I am trying to explore too many questions in considering my response to the ‘posing model’. My over-arching research question is ‘How have the experiences of disability and disablement historically been portrayed and expressed in the visual arts, and in particular, drawing?’ This question immediately leads to ‘How are the experiences of disability and disablement contemporaneously portrayed and expressed in the visual arts, and in particular, drawing?’
A nest of questions sits under these two over-arching questions:
- what are their thematic concerns and tropes? eg sentimentality, horror, freakery, grace, saintliness, etc
- how do they reflect and / or construct socio-cultural attitudes to disability and disablement? and how do we know, ie what do the artists themselves say or write about their work(s)?
- how do professional artists and art makers who have a disability or disabling condition arising from chronic illness ‘talk back’ to society about their experiences of disability? Do they declare their own disability? How is it relevant, if at all, and why?
And finally, why do these and other associated questions matter? I need to go back to myself. What is my response to the dis/ abled life model? And how can I show this? First, I need to own up to certain concerns:
- I ‘get’ that most people find images of disablement confronting, and that they tend to default to binary responses of sentimentalising or demonising those images. I don’t want to play to that song sheet.
- I want to create (through drawing and ‘revising/ reworking’ photographic images) respectful, dignified images in response to the ‘posing model’ with disability. I am not animated by the need to confront the viewer. This may resonate as a conservative position, but I argue that observing the values of respect and dignity for people with disability is essential in the wake of their continuing oppression on so many fronts.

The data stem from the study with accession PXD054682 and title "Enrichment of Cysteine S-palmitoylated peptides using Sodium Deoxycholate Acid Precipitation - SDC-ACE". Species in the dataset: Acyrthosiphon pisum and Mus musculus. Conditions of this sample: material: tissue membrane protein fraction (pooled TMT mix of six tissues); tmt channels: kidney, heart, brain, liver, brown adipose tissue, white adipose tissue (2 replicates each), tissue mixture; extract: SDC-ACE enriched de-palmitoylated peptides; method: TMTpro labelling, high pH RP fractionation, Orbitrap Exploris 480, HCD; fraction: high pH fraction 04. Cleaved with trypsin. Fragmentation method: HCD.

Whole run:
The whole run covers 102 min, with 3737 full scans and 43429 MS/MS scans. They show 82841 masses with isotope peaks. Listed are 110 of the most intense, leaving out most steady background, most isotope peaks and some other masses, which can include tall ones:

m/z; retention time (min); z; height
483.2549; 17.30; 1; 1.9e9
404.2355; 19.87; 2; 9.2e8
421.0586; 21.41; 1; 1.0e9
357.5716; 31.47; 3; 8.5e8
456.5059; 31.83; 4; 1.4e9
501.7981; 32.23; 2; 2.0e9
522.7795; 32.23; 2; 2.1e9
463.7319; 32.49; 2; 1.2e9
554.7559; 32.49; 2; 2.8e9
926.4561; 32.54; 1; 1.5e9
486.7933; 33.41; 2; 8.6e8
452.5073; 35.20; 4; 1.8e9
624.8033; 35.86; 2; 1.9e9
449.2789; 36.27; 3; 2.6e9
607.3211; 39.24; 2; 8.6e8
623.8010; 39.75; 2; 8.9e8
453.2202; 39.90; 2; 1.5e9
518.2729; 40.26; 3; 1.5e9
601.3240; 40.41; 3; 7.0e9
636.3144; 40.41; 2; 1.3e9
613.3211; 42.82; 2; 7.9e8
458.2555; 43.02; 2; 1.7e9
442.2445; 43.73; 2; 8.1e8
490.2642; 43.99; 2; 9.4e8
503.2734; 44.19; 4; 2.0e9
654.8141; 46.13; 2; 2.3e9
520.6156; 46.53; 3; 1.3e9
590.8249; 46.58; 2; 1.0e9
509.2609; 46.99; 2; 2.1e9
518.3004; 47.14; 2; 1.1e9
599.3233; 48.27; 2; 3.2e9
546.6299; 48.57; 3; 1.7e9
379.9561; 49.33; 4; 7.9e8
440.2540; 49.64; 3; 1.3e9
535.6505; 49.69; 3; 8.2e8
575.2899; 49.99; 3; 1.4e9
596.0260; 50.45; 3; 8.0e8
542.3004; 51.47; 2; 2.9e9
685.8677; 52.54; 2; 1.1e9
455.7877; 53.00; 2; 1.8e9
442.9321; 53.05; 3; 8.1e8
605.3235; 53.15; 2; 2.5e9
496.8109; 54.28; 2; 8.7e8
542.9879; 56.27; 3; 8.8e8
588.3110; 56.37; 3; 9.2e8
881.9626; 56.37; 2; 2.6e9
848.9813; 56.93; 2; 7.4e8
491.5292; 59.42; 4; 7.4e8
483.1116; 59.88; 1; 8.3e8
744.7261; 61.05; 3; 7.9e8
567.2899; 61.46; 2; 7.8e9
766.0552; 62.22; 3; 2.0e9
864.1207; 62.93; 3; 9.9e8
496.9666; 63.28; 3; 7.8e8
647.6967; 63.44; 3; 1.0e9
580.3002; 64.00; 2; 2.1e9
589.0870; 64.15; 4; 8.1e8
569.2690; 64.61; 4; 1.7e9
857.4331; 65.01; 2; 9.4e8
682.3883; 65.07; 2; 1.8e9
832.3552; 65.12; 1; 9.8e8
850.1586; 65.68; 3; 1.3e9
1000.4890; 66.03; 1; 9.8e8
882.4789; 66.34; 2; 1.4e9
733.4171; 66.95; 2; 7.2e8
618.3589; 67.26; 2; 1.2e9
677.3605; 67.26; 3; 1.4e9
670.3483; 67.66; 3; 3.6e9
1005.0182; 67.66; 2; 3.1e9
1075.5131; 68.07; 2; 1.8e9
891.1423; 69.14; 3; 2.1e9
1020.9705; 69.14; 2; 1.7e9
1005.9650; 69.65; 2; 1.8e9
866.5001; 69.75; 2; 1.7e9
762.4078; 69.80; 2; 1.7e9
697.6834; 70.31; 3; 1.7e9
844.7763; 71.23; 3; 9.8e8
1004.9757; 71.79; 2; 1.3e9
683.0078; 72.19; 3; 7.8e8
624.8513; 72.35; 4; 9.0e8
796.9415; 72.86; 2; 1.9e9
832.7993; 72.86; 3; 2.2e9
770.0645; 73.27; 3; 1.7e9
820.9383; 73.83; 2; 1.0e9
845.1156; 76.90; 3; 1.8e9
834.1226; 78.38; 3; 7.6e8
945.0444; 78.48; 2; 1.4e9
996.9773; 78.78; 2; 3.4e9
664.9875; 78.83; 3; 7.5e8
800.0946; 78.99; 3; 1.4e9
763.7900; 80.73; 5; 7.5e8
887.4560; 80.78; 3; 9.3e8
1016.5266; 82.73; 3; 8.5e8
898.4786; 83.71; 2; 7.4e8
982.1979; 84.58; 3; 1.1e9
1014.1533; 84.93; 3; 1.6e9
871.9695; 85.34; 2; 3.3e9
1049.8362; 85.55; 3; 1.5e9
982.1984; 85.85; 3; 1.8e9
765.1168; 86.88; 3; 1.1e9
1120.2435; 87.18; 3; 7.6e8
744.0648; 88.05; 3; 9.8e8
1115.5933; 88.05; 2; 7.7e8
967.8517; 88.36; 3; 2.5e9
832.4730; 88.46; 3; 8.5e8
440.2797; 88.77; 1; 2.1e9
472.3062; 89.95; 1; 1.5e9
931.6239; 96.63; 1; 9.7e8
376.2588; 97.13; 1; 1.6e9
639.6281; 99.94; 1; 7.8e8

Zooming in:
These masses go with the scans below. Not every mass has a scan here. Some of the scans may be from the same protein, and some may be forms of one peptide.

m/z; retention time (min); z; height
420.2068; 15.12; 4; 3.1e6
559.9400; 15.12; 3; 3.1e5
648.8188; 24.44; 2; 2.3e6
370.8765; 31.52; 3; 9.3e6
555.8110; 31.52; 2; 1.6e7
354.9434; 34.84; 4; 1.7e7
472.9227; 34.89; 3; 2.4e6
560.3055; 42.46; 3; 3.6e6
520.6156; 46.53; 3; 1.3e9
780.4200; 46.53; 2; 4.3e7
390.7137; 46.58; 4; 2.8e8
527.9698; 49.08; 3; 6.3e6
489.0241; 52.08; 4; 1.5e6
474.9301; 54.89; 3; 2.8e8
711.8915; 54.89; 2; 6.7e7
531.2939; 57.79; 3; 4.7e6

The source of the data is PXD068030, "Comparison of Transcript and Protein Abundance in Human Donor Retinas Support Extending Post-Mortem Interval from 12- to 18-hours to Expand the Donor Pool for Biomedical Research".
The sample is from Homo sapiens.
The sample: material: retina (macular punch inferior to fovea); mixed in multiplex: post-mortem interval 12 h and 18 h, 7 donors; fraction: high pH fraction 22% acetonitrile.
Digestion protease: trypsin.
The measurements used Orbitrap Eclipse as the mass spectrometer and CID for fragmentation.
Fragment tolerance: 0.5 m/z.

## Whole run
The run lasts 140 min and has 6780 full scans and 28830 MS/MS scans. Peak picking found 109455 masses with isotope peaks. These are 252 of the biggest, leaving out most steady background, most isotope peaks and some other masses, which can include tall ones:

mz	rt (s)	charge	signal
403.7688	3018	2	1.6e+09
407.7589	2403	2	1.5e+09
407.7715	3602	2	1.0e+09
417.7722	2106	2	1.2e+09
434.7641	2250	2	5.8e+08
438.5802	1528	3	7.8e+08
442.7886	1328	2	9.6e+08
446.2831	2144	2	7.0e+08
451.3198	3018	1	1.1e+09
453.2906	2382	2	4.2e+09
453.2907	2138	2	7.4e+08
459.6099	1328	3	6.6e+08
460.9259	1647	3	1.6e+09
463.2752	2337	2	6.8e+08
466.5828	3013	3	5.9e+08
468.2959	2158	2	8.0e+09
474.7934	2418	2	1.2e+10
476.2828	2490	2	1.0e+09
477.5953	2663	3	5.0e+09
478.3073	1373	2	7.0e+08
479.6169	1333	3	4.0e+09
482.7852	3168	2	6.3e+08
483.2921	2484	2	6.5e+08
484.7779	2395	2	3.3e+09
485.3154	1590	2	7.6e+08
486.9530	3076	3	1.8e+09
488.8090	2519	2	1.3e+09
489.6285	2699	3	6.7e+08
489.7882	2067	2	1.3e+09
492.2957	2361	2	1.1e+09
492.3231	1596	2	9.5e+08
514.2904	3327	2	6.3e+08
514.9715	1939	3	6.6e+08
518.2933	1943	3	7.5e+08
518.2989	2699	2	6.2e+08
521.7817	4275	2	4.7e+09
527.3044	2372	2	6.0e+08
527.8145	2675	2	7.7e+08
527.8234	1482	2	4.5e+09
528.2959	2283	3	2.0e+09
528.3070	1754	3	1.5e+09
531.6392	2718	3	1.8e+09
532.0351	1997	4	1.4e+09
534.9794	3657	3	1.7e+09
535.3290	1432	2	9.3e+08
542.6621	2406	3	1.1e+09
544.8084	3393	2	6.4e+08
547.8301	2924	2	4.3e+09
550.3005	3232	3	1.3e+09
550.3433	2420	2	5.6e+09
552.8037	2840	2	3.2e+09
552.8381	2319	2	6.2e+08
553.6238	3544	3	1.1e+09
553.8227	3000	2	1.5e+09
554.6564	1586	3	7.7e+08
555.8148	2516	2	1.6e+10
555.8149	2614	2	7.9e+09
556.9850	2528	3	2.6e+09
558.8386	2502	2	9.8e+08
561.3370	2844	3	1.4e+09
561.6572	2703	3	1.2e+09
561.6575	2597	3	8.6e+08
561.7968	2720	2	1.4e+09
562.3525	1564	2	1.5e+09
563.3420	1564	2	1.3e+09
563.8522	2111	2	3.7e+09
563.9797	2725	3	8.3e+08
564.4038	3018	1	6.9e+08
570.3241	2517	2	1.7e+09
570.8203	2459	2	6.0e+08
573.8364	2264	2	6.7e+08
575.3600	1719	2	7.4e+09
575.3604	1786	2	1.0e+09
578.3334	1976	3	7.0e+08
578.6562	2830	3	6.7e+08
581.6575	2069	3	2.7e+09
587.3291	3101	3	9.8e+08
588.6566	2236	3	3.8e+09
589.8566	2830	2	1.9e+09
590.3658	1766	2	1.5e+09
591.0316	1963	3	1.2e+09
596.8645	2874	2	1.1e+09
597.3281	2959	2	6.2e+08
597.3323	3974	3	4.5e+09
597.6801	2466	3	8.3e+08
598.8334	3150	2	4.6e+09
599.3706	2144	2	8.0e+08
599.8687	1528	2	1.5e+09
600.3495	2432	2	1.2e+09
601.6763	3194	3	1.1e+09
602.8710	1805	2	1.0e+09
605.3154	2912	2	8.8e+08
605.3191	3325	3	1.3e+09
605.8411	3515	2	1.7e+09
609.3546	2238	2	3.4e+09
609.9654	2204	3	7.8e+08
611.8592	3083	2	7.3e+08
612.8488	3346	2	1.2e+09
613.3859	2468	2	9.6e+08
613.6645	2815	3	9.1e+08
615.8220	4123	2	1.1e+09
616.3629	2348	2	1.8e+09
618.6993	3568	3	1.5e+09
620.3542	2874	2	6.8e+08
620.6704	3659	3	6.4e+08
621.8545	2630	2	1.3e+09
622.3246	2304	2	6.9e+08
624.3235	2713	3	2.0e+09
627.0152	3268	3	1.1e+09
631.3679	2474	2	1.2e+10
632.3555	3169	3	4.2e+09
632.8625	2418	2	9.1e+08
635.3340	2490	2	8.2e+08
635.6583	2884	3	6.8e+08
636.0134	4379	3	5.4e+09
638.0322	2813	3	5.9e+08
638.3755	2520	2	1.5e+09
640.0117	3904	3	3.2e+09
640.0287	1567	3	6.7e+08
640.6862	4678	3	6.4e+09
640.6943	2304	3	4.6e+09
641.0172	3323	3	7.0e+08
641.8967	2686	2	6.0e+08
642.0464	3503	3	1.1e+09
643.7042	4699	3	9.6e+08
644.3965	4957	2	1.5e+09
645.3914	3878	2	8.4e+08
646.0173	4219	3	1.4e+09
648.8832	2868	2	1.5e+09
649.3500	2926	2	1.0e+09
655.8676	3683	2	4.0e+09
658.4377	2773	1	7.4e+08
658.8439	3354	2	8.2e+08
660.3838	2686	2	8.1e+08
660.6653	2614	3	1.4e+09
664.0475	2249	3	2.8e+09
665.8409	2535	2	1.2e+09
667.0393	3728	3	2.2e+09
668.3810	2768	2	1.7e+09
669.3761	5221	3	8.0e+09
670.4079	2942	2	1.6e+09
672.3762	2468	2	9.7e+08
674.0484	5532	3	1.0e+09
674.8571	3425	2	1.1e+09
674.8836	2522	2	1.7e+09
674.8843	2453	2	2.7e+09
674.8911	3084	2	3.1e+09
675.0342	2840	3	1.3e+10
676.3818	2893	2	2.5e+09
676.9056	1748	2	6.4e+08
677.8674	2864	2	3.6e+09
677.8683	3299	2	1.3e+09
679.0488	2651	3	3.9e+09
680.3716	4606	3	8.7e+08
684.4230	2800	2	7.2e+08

- In any case, I argue that some, perhaps even many, people seem to let themselves be confronted by respectful, dignified images of disability. Take the example of Marc Quinn’s stunningly splendid white marble sculpture, ‘Alison Lapper* Pregnant’, displayed on a plinth in Trafalgar Square during 2005-2007. This gave rise to controversy at the time: ‘The new statue was bound to make a vivid impression in Trafalgar Square, a place as redolent of past military glory as any in London. For one thing, it depicts someone who is not male, not wearing a uniform and not dead’ (Sarah Lyall. October 10, 2005).
*Alison Lapper was born without arms and with shortened legs …Lapper uses photography, digital imaging and painting to, as she says, question physical normality and beauty, using herself as a subject. She paints with her mouth. One particular influence is the sculpture Venus de Milo, due to the physical similarities between the idealized classical female statue and Lapper’s own body. (Wikipedia)